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What odd flavors have you used on cheese??

post #1 of 8
Thread Starter 

I currently am trying some cherry smoke on aged swiss, sharp cheddar and some colby jack! Thought I would try something that might be a little different! So anyone else try things out of the box??

post #2 of 8

How are you smoking it?  What process are you using and what temps ?

I have used old wine barrel and old whisky barrel along with pecan, maple, orange and apple

post #3 of 8

I use Apple, Maple and Cherry

 

Fruitwoods seems to work better for me.

 

Hickory can have a little too much bite for me, but it's your cheese, try something different.

 

To really appreciate the flavor, you're gonna have to wrap it up and tuck it away in the fridge for 10 days or more, so the smoke can mellow and sink into the cheese.

 

 

Todd

No Creosote! A-Maze-N Smokers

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post #4 of 8
Thread Starter 

I used a cardboard box, tin can, and a soldering iron, temp stayed 72 to 80 I would think (swiss didn't melt) but I didn't have a probe in, just peeked in the vent from time to time. I let it smoke for about 4 hours, having to re-load my can once!

 

TJohnson, thanks for the tip about the waiting, now I know I can dip into it at 10 days to test!! 

 

I tried to post a qview, but for some reason the "insert image" button would not do what it says, so I don't know what to do to post pics!

post #5 of 8

A while back I did a test run with three types of sawdust from Todd and a number of types of cheese.  I had wine barrel oak, whiskey barrel oak and peach.  To tell the truth, the differences between them were subtle at best, at least to my taste buds.  Much more difference in the types of cheeses.   Colby Jack, sharp cheddar and jalapeno jack were all excellent.  Mozzarella was our least favorite.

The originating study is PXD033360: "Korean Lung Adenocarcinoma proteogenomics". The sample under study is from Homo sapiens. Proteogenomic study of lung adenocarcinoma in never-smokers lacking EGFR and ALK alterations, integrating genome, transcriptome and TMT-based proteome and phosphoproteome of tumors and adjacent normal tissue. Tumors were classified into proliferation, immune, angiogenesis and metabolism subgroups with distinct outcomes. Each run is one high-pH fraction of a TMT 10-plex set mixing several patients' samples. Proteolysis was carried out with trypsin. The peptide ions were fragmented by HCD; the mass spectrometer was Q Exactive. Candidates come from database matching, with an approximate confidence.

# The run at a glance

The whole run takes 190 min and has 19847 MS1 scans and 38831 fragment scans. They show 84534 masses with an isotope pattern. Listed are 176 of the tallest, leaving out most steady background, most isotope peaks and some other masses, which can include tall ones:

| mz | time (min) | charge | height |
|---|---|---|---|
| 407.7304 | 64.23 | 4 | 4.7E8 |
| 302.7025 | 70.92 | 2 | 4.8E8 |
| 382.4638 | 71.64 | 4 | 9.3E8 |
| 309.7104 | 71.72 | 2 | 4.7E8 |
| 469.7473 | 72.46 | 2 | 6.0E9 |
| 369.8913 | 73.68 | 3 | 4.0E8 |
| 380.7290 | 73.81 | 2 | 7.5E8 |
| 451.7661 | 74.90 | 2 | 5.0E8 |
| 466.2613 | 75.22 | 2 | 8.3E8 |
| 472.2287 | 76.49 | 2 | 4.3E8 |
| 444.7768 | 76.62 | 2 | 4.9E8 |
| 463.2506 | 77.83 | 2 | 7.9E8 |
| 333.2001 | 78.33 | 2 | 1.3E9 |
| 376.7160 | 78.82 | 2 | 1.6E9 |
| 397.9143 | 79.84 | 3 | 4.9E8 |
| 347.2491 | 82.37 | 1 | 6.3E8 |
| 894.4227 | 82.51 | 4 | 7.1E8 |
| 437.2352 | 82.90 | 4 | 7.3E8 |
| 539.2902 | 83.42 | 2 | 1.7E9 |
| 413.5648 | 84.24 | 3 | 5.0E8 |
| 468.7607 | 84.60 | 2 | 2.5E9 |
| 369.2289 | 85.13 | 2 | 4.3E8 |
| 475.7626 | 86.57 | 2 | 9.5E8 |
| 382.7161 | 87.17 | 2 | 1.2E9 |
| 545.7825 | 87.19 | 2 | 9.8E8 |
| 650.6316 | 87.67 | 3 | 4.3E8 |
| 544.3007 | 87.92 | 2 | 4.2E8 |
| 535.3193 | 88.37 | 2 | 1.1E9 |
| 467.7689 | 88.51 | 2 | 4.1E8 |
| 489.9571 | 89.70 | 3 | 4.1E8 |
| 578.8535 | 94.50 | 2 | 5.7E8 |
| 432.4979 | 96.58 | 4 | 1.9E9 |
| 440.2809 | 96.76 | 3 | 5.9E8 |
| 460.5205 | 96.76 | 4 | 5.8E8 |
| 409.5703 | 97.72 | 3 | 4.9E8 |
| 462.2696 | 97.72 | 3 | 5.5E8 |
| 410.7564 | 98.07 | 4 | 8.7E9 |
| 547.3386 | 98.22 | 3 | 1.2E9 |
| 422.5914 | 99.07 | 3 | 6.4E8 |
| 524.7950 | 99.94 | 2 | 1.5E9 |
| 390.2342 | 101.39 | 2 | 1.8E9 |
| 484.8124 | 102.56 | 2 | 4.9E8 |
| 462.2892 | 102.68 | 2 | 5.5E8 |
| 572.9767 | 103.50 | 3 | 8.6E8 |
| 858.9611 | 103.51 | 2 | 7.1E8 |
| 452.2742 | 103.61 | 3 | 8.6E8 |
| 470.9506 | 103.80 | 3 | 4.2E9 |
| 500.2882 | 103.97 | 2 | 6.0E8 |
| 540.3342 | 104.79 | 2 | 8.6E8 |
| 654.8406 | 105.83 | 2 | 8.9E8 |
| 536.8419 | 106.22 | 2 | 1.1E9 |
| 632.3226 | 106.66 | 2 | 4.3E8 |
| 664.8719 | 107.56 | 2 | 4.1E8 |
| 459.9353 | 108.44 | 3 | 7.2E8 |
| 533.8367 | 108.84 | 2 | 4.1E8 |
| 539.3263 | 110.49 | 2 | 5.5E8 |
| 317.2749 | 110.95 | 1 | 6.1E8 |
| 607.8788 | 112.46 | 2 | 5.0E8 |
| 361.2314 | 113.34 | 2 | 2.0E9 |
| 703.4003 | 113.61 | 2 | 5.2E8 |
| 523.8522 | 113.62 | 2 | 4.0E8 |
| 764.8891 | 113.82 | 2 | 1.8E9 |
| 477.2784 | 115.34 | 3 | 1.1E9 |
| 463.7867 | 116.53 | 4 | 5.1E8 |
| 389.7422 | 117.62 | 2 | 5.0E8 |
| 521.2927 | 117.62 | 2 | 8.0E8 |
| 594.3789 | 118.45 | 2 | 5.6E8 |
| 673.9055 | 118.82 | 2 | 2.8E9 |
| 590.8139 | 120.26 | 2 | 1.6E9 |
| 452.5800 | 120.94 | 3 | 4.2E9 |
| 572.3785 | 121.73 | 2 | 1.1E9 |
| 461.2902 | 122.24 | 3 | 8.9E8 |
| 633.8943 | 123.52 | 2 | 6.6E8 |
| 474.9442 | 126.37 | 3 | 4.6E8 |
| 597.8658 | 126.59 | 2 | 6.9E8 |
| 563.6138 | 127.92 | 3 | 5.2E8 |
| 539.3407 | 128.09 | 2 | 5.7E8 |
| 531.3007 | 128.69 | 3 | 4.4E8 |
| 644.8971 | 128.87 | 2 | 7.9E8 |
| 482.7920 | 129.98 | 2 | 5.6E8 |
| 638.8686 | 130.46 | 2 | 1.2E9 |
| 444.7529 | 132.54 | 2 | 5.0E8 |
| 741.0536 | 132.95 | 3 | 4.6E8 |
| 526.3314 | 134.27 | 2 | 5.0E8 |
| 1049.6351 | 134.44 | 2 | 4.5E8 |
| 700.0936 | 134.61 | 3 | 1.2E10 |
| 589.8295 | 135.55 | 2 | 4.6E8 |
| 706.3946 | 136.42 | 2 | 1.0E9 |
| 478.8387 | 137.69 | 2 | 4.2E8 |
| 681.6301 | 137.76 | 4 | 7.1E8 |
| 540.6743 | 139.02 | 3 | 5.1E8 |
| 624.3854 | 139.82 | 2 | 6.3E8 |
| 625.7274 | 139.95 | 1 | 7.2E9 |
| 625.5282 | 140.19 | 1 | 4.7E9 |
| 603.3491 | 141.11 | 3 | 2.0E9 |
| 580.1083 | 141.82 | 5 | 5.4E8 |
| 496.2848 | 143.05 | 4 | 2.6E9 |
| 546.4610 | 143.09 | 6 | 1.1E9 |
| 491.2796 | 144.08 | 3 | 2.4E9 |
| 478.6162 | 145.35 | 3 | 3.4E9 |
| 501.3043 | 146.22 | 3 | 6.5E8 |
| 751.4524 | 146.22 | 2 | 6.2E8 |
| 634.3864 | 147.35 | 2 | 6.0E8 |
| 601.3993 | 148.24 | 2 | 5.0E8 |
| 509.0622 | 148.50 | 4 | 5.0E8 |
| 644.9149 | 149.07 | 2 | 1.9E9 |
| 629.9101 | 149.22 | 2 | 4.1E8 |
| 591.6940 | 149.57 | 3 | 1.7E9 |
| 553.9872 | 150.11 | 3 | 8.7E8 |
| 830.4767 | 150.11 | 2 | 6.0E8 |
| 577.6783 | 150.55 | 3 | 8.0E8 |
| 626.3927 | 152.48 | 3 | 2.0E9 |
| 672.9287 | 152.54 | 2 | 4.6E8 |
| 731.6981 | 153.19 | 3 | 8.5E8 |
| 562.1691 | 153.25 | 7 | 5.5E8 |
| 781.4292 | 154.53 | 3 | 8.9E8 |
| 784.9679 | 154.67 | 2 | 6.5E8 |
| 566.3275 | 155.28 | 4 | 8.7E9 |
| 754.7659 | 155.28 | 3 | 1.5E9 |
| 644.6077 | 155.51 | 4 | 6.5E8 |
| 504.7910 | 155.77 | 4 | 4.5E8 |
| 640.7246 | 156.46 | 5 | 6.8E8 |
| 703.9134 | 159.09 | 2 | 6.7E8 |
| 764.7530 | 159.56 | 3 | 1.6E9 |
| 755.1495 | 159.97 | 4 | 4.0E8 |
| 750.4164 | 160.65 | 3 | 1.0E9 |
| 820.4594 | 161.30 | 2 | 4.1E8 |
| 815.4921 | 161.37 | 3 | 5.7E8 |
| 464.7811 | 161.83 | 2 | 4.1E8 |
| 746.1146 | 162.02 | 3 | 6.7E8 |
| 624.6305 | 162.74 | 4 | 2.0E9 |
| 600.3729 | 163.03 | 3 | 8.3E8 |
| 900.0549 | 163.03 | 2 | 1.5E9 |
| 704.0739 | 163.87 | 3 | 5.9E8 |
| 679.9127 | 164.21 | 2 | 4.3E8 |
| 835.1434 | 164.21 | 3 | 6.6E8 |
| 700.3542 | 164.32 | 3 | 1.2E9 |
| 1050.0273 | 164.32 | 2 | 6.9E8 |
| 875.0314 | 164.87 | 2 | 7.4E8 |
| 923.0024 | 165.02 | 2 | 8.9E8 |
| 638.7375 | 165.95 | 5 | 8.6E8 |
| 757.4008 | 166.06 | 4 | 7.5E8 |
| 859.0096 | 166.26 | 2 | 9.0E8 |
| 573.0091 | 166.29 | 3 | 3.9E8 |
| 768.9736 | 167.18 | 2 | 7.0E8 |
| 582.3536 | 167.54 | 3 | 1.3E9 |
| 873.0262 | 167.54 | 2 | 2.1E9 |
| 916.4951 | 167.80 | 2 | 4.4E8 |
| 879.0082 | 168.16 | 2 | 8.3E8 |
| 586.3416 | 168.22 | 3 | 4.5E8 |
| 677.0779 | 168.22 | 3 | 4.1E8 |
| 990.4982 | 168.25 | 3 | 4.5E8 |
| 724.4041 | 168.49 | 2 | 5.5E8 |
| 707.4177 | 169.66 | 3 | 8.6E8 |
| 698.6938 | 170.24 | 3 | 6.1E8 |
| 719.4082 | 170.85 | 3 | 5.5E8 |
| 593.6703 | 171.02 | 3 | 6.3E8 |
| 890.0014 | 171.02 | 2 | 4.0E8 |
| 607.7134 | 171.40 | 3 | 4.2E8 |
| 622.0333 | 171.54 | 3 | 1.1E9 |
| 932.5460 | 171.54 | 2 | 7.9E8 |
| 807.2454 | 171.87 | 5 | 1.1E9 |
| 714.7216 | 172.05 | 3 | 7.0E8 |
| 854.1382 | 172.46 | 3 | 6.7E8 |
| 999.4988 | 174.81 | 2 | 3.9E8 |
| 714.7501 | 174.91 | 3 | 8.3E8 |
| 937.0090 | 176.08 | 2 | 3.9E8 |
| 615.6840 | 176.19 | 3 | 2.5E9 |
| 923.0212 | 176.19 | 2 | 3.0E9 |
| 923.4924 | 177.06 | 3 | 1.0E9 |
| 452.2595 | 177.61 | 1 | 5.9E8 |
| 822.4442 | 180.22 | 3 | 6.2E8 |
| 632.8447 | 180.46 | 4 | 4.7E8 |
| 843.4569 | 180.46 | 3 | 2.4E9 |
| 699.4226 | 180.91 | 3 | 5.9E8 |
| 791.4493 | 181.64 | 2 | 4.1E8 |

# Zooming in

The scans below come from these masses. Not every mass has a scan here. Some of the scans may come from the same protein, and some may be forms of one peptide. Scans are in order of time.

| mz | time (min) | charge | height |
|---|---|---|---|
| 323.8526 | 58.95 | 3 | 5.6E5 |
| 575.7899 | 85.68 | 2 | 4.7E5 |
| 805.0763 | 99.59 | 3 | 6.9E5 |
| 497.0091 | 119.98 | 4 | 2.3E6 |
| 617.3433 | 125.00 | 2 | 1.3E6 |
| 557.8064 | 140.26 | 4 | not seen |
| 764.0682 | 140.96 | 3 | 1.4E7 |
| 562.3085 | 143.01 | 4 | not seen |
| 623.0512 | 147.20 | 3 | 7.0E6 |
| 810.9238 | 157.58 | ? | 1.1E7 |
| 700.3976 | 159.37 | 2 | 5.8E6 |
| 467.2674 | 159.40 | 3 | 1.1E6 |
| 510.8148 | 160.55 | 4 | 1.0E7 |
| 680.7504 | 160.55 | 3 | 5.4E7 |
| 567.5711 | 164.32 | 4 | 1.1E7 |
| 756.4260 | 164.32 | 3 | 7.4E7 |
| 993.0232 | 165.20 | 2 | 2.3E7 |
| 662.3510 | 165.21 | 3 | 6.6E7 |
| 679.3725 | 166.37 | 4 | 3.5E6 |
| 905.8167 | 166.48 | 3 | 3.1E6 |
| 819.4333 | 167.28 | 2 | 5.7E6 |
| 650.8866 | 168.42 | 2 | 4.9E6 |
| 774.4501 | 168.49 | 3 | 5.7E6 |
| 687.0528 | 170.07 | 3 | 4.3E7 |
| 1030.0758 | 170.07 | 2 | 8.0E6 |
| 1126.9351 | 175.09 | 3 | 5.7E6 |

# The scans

I like a good aged Swiss, but somehow don't think I'd like it smoked.  Ditto on a very sharp cheddar (e.g. 5+ years old).  For both of them, I'd rather just savor the natural flavor.

post #6 of 8
Quote:
Originally Posted by jojo22 View Post

I used a cardboard box, tin can, and a soldering iron, temp stayed 72 to 80 I would think (swiss didn't melt) but I didn't have a probe in, just peeked in the vent from time to time. I let it smoke for about 4 hours, having to re-load my can once!

 

TJohnson, thanks for the tip about the waiting, now I know I can dip into it at 10 days to test!! 

 

I tried to post a qview, but for some reason the "insert image" button would not do what it says, so I don't know what to do to post pics!


Yes the waiting is the hard part. The one cheese you can eat right away is fresh mozzarella and it is awesome smoked


 

post #7 of 8
Thread Starter 

Cool some mozza may be on there tomorrow, however I must admit, neither I nor the wife could wait, we tested the aged swiss, and I must say if it gets better with age I CAN"T WAIT!!! It was really good!

post #8 of 8
Thread Starter 
Quote:
Originally Posted by dale5351 View Post

A while back I did a test run with three types of sawdust from Todd and a number of types of cheese.  I had wine barrel oak, whiskey barrel oak and peach.  To tell the truth, the differences between them were subtle at best, at least to my taste buds.  Much more difference in the types of cheeses.   Colby Jack, sharp cheddar and jalapeno jack were all excellent.  Mozzarella was our least favorite.

 

I like a good aged Swiss, but somehow don't think I'd like it smoked.  Ditto on a very sharp cheddar (e.g. 5+ years old).  For both of them, I'd rather just savor the natural flavor.



HUH?? Have to give it a go with some different types of wood and see if I can tell the difference!! Might make a good project some Sunday!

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